I was just putting down Battle Hymn of The Tiger Mother, when another equally exciting book—Things Around Your Neck—arrived in my mail. Yes, it has taken this long to read both books; notwithstanding my great longing for both books! I have read plenty or reviews and contributed to the storm that ensued since the publication of Tiger Mother, and the praises heaped on Things Around, but put off reading either book.
Finally, thanks to the urging of my good friend, I borrowed “Tiger Mother” from our local library. My friend had just read the book, and suggested that I read it too, and share with her my take on it. Arguably because, “She [the author] reminded me of you in a sense that you are both extremely disciplined”[sic].
I said to her that she was being too kind, but I would take it as a compliment. Funny, I did not find Tiger Mother as crazy as with her [and her hubby’s] The Triple Package.
Things Around, is my “Santa came too early from the North Pole”—literally—gifted to me by my Scottish BFF via Amazon. Funny enough, I had just stumbled upon a review of American Embassy—a chapter in Things Around, yesterday, while binging” on “All Things Chimamanda Adichie”!
Come to think of it, I am noticing interesting similarities about both books: 1) written by strong, controversial women; 2) authors have a relationship with Yale —a professor and a [former] student; and 3) authors belong to “The“Triple Package”, Chua-Rubenfeld’s “Exclusively Superior Club of the World’s Most Successful Cultural groups” – Chinese and Nigerian. Was it Sidney Sheldon or Robert Ludlum who said, “There is nothing like a coincident?”
Where do I start? Battle Hymn of the Tiger Mother or Tiger Mother is as gripping as it is unsettling. Which explains why it has taken me longer than acceptable to finish reading it. It is a “one-sit-down read” book, but I had to put it down three times, just to resuscitate myself, to catch my breath. I loved it as much as it terrified me. Perhaps it is true with me, as with my friend, “It [the book] reminds me of myself!”
First off, Amy Chua’s characteristics of a “Chinese mother”: (1) schoolwork always comes first; (2) an A-minus is a bad grade; (3) your children must be two years ahead of their classmates in math; (4) you must never compliment your children in public; (5) if your child ever disagree with a teacher or coach, you must always take the side of the teacher or coach; (6) the only activities your children should be permitted to do are those in which they can eventually win a medal; and (7) that medal must be gold. [p.5]
Here’s why Tiger Mother intrigued me. 1) She reassured me that, I am not deranged, and gave me the confidence to keep ‘drilling’ my now 7-year old. Just when I was starting to slip into “Western parenting”, to “allow my child have a happy balanced childhood, and avoid him hating me in future, or become alienated from the social world.” 2) She reassured me that children are more resilient than society may prescribe them, and in fact, society tends to dwarf children below their capabilities.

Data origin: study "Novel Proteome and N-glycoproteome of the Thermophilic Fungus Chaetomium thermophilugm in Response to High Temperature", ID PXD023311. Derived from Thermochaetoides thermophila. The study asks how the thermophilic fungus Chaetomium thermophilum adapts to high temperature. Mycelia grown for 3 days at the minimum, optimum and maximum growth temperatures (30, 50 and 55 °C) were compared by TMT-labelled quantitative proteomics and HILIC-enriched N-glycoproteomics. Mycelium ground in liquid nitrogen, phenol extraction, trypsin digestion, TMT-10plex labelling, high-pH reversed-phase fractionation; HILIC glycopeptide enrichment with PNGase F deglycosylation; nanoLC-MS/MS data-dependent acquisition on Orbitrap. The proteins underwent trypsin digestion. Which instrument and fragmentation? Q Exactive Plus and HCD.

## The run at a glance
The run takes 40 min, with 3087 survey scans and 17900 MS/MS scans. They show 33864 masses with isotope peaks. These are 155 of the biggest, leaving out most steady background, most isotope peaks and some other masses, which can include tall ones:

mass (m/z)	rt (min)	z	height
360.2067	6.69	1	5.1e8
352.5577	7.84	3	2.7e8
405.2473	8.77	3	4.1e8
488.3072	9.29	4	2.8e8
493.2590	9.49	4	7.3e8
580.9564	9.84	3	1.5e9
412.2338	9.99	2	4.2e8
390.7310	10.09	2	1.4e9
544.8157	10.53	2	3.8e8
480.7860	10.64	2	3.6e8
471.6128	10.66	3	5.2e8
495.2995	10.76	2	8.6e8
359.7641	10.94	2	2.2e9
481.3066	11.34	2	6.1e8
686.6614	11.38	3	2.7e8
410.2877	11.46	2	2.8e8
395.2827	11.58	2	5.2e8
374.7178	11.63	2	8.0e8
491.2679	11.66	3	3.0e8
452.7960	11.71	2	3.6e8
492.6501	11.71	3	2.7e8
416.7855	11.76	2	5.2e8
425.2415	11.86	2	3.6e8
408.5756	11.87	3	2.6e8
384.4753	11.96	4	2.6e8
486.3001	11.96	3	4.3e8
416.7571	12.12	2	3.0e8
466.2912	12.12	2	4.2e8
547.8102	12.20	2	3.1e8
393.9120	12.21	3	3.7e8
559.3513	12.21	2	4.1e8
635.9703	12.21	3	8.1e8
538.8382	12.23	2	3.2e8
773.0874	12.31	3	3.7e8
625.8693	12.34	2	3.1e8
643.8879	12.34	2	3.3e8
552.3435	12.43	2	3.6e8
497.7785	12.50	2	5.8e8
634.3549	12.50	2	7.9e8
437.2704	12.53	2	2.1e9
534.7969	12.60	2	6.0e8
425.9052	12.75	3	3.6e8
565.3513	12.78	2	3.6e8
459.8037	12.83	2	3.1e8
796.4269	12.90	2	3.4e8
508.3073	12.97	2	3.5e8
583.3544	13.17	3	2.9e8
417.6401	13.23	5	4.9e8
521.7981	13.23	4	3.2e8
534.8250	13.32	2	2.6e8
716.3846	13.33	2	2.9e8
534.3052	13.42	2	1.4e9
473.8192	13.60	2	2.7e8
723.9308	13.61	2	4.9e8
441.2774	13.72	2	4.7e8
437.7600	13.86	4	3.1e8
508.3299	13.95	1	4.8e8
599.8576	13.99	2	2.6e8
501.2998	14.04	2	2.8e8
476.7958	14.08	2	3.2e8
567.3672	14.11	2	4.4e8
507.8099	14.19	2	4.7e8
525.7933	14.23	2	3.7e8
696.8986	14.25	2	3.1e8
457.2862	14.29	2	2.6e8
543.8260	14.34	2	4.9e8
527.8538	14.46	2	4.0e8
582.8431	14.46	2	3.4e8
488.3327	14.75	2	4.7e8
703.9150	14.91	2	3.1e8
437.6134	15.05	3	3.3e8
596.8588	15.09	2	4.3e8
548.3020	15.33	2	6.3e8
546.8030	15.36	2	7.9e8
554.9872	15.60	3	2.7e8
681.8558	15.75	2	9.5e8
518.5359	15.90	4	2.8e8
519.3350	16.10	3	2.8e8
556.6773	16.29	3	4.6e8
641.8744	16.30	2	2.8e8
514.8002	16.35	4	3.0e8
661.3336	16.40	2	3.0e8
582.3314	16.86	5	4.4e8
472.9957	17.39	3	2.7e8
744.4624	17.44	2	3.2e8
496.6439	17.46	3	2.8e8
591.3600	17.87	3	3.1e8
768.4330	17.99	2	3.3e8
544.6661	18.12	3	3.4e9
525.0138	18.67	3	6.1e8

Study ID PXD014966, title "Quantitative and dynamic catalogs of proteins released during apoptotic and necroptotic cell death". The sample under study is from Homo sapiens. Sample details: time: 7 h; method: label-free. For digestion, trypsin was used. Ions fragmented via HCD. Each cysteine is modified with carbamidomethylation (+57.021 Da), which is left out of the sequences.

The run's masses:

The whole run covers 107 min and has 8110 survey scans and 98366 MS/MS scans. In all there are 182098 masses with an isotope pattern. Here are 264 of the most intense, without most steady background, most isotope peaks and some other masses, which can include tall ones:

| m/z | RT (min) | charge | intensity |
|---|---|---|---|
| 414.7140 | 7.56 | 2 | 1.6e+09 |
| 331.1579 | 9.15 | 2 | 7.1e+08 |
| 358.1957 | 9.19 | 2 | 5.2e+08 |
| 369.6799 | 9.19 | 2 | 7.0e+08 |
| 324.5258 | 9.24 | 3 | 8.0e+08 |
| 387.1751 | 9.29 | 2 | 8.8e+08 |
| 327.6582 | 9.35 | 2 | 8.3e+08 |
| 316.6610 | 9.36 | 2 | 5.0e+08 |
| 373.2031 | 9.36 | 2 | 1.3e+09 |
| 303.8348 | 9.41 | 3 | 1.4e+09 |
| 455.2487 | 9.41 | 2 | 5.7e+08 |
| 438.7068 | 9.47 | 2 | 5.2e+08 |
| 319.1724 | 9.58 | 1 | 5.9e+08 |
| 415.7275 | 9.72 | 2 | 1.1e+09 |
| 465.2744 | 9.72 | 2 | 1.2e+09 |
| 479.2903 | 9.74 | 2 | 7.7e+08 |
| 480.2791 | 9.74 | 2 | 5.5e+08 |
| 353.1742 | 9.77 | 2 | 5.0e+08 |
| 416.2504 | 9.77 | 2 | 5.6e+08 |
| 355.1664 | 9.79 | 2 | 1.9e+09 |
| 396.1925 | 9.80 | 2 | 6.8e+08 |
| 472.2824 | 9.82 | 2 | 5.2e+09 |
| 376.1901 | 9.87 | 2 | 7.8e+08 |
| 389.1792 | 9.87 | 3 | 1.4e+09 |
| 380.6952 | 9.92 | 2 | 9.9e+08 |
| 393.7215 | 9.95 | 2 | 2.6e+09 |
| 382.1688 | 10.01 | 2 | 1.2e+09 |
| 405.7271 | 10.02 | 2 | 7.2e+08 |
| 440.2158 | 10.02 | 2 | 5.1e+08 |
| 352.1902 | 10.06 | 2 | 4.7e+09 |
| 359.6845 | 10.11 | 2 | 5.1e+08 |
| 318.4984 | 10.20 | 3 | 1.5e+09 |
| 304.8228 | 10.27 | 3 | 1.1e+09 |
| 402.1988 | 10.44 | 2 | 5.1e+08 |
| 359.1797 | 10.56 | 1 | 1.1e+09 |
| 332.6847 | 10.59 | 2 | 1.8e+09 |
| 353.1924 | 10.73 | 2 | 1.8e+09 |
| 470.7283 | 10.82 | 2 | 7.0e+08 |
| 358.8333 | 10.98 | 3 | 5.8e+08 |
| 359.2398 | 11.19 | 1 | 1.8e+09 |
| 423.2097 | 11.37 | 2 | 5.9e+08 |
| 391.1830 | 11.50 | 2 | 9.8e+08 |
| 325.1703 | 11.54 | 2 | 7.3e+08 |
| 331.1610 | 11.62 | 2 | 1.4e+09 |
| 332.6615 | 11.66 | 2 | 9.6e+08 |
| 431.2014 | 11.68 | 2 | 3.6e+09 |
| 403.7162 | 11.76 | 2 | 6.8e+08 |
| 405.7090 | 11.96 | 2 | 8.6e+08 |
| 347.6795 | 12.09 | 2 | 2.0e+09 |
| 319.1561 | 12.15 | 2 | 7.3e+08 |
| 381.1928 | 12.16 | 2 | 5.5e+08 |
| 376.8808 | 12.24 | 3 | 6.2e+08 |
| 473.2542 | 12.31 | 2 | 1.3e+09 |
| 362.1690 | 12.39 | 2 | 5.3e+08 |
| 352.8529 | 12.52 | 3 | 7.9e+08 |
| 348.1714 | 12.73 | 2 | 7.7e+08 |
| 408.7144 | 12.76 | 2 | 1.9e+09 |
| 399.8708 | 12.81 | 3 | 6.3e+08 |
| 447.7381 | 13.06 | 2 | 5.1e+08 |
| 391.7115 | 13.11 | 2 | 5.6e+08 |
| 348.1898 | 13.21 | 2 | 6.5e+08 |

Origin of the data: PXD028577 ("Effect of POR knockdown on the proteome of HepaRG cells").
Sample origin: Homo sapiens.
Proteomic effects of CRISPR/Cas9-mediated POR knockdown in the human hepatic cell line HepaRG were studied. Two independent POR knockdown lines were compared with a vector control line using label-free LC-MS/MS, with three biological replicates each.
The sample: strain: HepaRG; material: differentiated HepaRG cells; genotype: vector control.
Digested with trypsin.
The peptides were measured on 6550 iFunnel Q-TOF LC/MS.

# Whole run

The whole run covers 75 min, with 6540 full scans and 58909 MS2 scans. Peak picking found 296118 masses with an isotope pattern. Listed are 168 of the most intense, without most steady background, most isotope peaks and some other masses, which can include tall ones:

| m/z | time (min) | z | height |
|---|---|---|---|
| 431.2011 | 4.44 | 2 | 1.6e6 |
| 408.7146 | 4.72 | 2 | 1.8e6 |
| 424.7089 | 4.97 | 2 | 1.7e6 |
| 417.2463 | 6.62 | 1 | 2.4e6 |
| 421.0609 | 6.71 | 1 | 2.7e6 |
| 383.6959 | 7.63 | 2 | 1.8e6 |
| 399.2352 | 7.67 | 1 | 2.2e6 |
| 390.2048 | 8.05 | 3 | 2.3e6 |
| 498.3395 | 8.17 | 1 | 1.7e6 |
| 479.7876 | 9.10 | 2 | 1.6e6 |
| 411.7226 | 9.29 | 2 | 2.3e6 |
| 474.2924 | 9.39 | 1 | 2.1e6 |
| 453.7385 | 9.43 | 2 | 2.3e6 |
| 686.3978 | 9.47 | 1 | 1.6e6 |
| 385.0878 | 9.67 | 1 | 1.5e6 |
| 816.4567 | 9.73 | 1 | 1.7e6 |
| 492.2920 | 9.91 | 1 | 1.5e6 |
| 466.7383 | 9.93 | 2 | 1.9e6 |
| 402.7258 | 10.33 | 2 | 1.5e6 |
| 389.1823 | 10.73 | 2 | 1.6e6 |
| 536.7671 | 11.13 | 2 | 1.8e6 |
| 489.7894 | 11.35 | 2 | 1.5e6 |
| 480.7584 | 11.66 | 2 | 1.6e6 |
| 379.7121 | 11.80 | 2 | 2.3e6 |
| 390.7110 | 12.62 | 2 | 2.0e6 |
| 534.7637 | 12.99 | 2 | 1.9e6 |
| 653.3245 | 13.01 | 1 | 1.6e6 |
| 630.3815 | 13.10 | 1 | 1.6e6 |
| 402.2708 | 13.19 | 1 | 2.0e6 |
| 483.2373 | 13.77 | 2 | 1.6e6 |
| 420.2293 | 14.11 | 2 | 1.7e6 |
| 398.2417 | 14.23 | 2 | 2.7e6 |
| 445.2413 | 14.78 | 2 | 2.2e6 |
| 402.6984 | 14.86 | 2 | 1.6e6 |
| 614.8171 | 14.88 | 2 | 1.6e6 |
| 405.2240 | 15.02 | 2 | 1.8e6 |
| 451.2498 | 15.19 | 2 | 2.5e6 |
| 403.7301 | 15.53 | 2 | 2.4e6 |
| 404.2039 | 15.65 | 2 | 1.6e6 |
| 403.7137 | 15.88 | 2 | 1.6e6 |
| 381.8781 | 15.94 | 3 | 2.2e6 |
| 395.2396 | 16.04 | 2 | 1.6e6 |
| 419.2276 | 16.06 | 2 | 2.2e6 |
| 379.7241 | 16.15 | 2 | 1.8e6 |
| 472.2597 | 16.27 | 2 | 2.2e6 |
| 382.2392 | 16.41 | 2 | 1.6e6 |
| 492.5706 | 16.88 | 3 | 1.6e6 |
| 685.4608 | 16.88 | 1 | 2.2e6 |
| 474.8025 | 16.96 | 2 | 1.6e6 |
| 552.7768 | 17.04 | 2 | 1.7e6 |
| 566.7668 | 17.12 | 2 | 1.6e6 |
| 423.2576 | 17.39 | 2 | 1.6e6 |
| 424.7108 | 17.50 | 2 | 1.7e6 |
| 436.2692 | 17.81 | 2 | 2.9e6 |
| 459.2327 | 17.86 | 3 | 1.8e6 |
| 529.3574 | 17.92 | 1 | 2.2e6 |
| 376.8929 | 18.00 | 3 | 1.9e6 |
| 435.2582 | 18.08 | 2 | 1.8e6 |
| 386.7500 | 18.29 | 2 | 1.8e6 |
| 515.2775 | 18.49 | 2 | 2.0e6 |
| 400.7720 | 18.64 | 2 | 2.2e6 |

Tiger Mother also reminded me that, we can never be certain how our children will turn out as adults, whether raised through Chinese or Western parenting. Or as I often ponder out aloud, whether our children love or hate us now, or will appreciate or regret our parenting, in their adulthood. Regardless, we should not be afraid to be the parent, and/or apply what we wished for, or appreciated from our own parents. Parents who knows what’s best for our children! Parent is boss, too!
Tiger Mother makes perfect sense to me, from personal experience with African Mothers. Like Tiger Mother, I am raising a hybrid child – African and American, in a hybrid culture – of Uganda and United States. Or perhaps we are both raising tai-breed or mixed breed – Chinese, Jewish and American? Unlike her [or my upbringing], I am a single mother, I was not born in the United States but Uganda, but my child is US-born. Perhaps Tiger Mother and I are also different, in that I am raising more than hybrid, but a tri-breed —African, American and African American child!
While, I am not American born, I have spent close to two decades in America, and have been infused with as much Americanism as my own Ugandan-ness. Plus, my child’s father is American of not the “new” but “old” African Diaspora descent —categorized as African American, sometimes Black American vs Uganda, African American and American children?
In parenting my child, I borrow a lot from my Ugandan upbringing in my family household. A child is raised for the world, as a member of the larger society beyond your immediate household comfort and gratification. You want your child to stand upright and respectable in society, and represent your household, and the society in which s/he finds himself, identifies or is identified.
That means, a child can be scolded for poor behavior, does not talk back to parents or elders, and respects elders at home and in the community. Generally, whatever parents do is out of love, support, and in the best interest of their children. Same thing I say to Child of Mine,
“I am your best friend in the whole wide world, and everything I do with you is out of love and belief that you are the best.”
Perhaps that explains why, even when I am hard on my child, he still comes back to me with joy and love. He swears his love for me repeatedly. When he is disappointment in himself, he confesses to me, promises and strives to do better. And he always does.